“All that stuff showed up quickly; it was easy,” he recalls. “And we knew that was going to be our path to be able to deploy multiple times per day, like Netflix.

“We wanted to be able to move at the speed the business was asking for. And we needed to move from a 60-day deployment cycle in some cases to a 16-minute deployment cycle. That was our big business driver; we wanted that agility.”

Eight years later—and now well-versed in the intricacies of how TAS automates everything from container builds to security patches for operations teams—he’s still impressed with the ease of the ‘cf push’ experience for developers. “I just keep saying, ‘You can pry cf push out of my cold dead hands,” he jokes. “It's so simple, and yet it's so life-changing, the idea that all a developer has to say is, ‘This is where TAS is at and this is my source code; run it on the cloud for me. I don't care how.”’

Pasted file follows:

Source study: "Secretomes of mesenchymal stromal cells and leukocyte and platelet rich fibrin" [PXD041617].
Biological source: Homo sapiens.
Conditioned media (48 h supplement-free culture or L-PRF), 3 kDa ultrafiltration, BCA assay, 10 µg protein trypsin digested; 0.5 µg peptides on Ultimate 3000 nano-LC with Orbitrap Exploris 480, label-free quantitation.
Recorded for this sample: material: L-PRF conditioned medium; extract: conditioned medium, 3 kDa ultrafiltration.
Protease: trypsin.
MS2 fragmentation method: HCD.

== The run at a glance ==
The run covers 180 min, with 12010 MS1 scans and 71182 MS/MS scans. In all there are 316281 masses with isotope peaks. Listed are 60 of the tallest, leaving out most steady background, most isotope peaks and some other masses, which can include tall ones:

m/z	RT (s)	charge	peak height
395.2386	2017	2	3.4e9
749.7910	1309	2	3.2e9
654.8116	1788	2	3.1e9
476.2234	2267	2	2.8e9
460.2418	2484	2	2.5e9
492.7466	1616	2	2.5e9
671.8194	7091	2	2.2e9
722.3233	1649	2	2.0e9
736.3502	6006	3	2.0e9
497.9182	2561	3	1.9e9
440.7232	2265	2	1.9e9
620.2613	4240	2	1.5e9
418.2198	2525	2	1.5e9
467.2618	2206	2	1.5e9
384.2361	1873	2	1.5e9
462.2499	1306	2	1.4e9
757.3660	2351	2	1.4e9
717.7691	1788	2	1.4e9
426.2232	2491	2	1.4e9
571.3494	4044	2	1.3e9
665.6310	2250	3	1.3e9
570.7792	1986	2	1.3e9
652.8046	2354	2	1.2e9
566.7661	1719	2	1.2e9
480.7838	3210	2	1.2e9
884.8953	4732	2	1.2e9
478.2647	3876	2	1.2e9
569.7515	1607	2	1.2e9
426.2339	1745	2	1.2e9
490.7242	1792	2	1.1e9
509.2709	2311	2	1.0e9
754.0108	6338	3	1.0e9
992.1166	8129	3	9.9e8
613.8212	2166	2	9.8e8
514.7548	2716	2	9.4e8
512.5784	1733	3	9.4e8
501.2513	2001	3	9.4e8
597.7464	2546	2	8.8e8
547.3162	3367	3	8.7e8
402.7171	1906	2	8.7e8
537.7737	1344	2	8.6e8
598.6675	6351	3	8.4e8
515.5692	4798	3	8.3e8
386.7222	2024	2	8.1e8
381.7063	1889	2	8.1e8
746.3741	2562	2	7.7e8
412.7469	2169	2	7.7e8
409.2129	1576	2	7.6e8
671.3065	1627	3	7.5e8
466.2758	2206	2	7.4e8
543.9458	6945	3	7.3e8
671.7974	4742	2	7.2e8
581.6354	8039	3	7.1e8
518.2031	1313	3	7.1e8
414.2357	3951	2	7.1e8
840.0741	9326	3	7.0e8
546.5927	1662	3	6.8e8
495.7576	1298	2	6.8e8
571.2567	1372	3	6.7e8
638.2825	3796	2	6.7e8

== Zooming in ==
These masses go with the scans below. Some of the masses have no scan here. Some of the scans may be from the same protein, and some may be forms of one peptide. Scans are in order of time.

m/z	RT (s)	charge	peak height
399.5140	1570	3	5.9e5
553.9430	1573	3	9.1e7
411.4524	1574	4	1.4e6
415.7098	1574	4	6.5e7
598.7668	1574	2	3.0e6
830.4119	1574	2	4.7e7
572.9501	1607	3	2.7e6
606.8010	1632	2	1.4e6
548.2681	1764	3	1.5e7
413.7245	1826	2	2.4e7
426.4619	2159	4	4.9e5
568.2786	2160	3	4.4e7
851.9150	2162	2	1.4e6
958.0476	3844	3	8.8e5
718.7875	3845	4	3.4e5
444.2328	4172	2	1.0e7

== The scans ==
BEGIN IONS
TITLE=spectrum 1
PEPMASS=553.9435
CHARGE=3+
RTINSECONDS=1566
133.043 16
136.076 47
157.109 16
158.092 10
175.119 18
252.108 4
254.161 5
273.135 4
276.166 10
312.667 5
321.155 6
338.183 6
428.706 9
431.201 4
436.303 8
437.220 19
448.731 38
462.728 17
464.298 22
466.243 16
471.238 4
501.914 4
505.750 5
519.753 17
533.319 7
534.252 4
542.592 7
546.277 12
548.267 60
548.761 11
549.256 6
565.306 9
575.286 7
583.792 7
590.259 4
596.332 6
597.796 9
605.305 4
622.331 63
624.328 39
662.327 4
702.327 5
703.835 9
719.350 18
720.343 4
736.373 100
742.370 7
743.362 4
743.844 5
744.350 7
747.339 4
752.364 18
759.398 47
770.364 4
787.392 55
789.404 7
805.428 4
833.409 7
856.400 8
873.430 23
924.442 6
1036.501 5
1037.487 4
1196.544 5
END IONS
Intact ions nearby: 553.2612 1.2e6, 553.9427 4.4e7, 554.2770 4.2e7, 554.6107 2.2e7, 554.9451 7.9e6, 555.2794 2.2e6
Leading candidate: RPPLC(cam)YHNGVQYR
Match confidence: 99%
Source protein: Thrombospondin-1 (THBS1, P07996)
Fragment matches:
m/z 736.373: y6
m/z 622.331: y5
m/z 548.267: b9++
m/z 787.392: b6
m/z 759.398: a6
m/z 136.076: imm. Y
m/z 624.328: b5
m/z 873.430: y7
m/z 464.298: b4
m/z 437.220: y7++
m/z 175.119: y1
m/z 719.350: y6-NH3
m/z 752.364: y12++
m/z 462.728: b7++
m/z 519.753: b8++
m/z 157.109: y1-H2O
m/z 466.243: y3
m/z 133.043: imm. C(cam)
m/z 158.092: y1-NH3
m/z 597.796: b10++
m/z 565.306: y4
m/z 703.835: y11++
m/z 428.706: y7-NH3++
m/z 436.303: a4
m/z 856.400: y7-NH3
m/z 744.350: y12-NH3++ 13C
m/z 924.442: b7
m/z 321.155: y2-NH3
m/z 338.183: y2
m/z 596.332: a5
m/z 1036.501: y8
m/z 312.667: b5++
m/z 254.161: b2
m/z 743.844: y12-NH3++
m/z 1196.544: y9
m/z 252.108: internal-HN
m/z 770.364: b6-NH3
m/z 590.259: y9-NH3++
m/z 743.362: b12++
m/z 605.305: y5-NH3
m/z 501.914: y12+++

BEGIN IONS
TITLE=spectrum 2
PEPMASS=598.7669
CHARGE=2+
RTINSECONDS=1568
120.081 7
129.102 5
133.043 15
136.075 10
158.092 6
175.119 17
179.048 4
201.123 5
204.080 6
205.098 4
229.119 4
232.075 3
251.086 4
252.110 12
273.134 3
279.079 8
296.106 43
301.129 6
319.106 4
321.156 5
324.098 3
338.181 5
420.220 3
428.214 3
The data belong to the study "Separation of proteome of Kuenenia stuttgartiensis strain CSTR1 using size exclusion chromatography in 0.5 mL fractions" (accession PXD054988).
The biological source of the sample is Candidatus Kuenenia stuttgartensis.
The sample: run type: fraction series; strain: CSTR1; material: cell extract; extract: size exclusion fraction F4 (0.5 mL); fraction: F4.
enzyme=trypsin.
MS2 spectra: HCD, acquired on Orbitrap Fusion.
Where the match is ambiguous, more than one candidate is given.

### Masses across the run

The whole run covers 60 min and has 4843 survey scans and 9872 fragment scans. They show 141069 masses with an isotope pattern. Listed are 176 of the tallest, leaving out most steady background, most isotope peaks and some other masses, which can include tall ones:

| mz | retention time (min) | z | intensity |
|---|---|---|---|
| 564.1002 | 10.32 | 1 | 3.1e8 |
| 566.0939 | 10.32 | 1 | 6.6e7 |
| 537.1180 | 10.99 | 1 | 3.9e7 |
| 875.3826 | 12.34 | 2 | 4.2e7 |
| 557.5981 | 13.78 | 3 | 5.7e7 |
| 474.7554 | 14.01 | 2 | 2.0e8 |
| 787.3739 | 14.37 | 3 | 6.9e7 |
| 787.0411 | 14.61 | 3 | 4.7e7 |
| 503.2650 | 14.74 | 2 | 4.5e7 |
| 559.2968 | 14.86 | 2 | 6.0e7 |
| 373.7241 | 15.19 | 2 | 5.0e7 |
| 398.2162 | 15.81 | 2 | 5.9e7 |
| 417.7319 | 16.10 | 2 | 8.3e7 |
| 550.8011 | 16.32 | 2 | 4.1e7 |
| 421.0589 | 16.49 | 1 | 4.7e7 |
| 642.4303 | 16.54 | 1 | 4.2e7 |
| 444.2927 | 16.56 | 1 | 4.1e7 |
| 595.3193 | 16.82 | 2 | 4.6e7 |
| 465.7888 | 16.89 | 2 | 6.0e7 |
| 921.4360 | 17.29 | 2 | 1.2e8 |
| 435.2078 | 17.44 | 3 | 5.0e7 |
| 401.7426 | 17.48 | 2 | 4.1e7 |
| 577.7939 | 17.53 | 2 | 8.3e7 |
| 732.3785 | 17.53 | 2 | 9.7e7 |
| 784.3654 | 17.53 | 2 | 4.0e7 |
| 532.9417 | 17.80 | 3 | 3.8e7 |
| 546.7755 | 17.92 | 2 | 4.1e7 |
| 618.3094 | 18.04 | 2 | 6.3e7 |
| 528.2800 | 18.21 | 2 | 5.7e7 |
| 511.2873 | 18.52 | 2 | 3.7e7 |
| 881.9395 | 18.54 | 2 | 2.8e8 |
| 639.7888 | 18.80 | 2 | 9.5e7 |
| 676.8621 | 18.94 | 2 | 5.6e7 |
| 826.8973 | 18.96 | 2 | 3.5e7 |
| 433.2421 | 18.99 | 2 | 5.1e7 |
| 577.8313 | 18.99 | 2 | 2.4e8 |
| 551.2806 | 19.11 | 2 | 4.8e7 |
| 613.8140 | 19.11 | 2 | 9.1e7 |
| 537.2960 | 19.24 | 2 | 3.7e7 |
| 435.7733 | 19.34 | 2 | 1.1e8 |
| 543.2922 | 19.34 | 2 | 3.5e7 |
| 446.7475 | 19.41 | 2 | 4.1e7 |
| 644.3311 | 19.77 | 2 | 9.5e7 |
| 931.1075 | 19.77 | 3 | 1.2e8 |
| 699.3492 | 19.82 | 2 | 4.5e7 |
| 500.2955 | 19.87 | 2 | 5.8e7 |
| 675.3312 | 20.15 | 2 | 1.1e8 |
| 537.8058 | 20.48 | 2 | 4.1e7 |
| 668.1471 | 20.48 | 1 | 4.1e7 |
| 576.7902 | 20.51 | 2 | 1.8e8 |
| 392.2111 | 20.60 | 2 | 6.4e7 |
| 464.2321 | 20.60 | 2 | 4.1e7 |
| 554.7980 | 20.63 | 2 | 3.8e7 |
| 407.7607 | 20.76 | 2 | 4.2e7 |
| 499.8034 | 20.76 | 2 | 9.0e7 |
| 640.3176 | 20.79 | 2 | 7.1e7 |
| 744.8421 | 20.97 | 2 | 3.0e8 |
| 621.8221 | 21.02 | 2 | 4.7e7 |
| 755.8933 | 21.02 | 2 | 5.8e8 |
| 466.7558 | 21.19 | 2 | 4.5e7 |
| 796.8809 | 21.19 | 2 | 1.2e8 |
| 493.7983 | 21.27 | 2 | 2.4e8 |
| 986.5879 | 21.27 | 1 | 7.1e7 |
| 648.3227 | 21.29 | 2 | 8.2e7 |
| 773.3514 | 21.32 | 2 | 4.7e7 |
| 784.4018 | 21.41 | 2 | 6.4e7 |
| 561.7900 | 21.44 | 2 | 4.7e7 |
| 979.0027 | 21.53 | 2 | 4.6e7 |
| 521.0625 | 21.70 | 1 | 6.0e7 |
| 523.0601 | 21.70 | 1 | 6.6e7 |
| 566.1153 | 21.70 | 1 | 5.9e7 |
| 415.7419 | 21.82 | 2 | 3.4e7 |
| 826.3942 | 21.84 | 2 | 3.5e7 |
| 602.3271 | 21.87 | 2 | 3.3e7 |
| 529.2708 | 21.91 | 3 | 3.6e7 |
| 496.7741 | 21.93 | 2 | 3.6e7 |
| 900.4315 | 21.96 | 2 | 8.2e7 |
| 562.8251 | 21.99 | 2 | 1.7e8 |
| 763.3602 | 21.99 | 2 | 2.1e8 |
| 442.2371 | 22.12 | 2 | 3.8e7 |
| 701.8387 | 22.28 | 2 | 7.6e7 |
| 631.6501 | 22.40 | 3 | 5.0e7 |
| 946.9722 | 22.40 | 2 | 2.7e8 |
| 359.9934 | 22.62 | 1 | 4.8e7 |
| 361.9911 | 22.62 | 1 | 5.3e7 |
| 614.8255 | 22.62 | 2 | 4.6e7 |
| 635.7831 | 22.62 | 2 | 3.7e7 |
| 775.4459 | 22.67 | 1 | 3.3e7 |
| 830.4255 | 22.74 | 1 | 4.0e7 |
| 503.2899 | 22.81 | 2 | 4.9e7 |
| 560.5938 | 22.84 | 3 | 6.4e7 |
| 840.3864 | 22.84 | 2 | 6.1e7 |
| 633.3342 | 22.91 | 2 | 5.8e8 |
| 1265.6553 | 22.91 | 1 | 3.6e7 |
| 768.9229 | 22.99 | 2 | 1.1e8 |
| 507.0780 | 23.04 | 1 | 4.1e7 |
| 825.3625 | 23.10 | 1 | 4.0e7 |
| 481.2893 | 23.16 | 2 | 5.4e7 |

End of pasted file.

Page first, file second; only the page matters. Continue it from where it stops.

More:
In fact, Regehr says his team at Garmin has now implemented a GitOps workflow that makes it easier for developers to experiment with new ideas, as well as to push code onto the platform. They make a pull request, he reviews it to ensure there are no glaring security concerns, and “30 seconds later they log into TAS and they have a brand new environment, or sandbox, to test out their hypothesis.” If it’s successful, they can present a working prototype to their managers without ever going through a drawn-out provisioning process or spinning up zombie cloud instances.

“It used to be, ‘Are we ready? Do we have the the right capacity?’ Now, it’s like, ‘TAS has got this; don't worry about it.'"

— Paul Pelafas, digital delivery lead at HCSC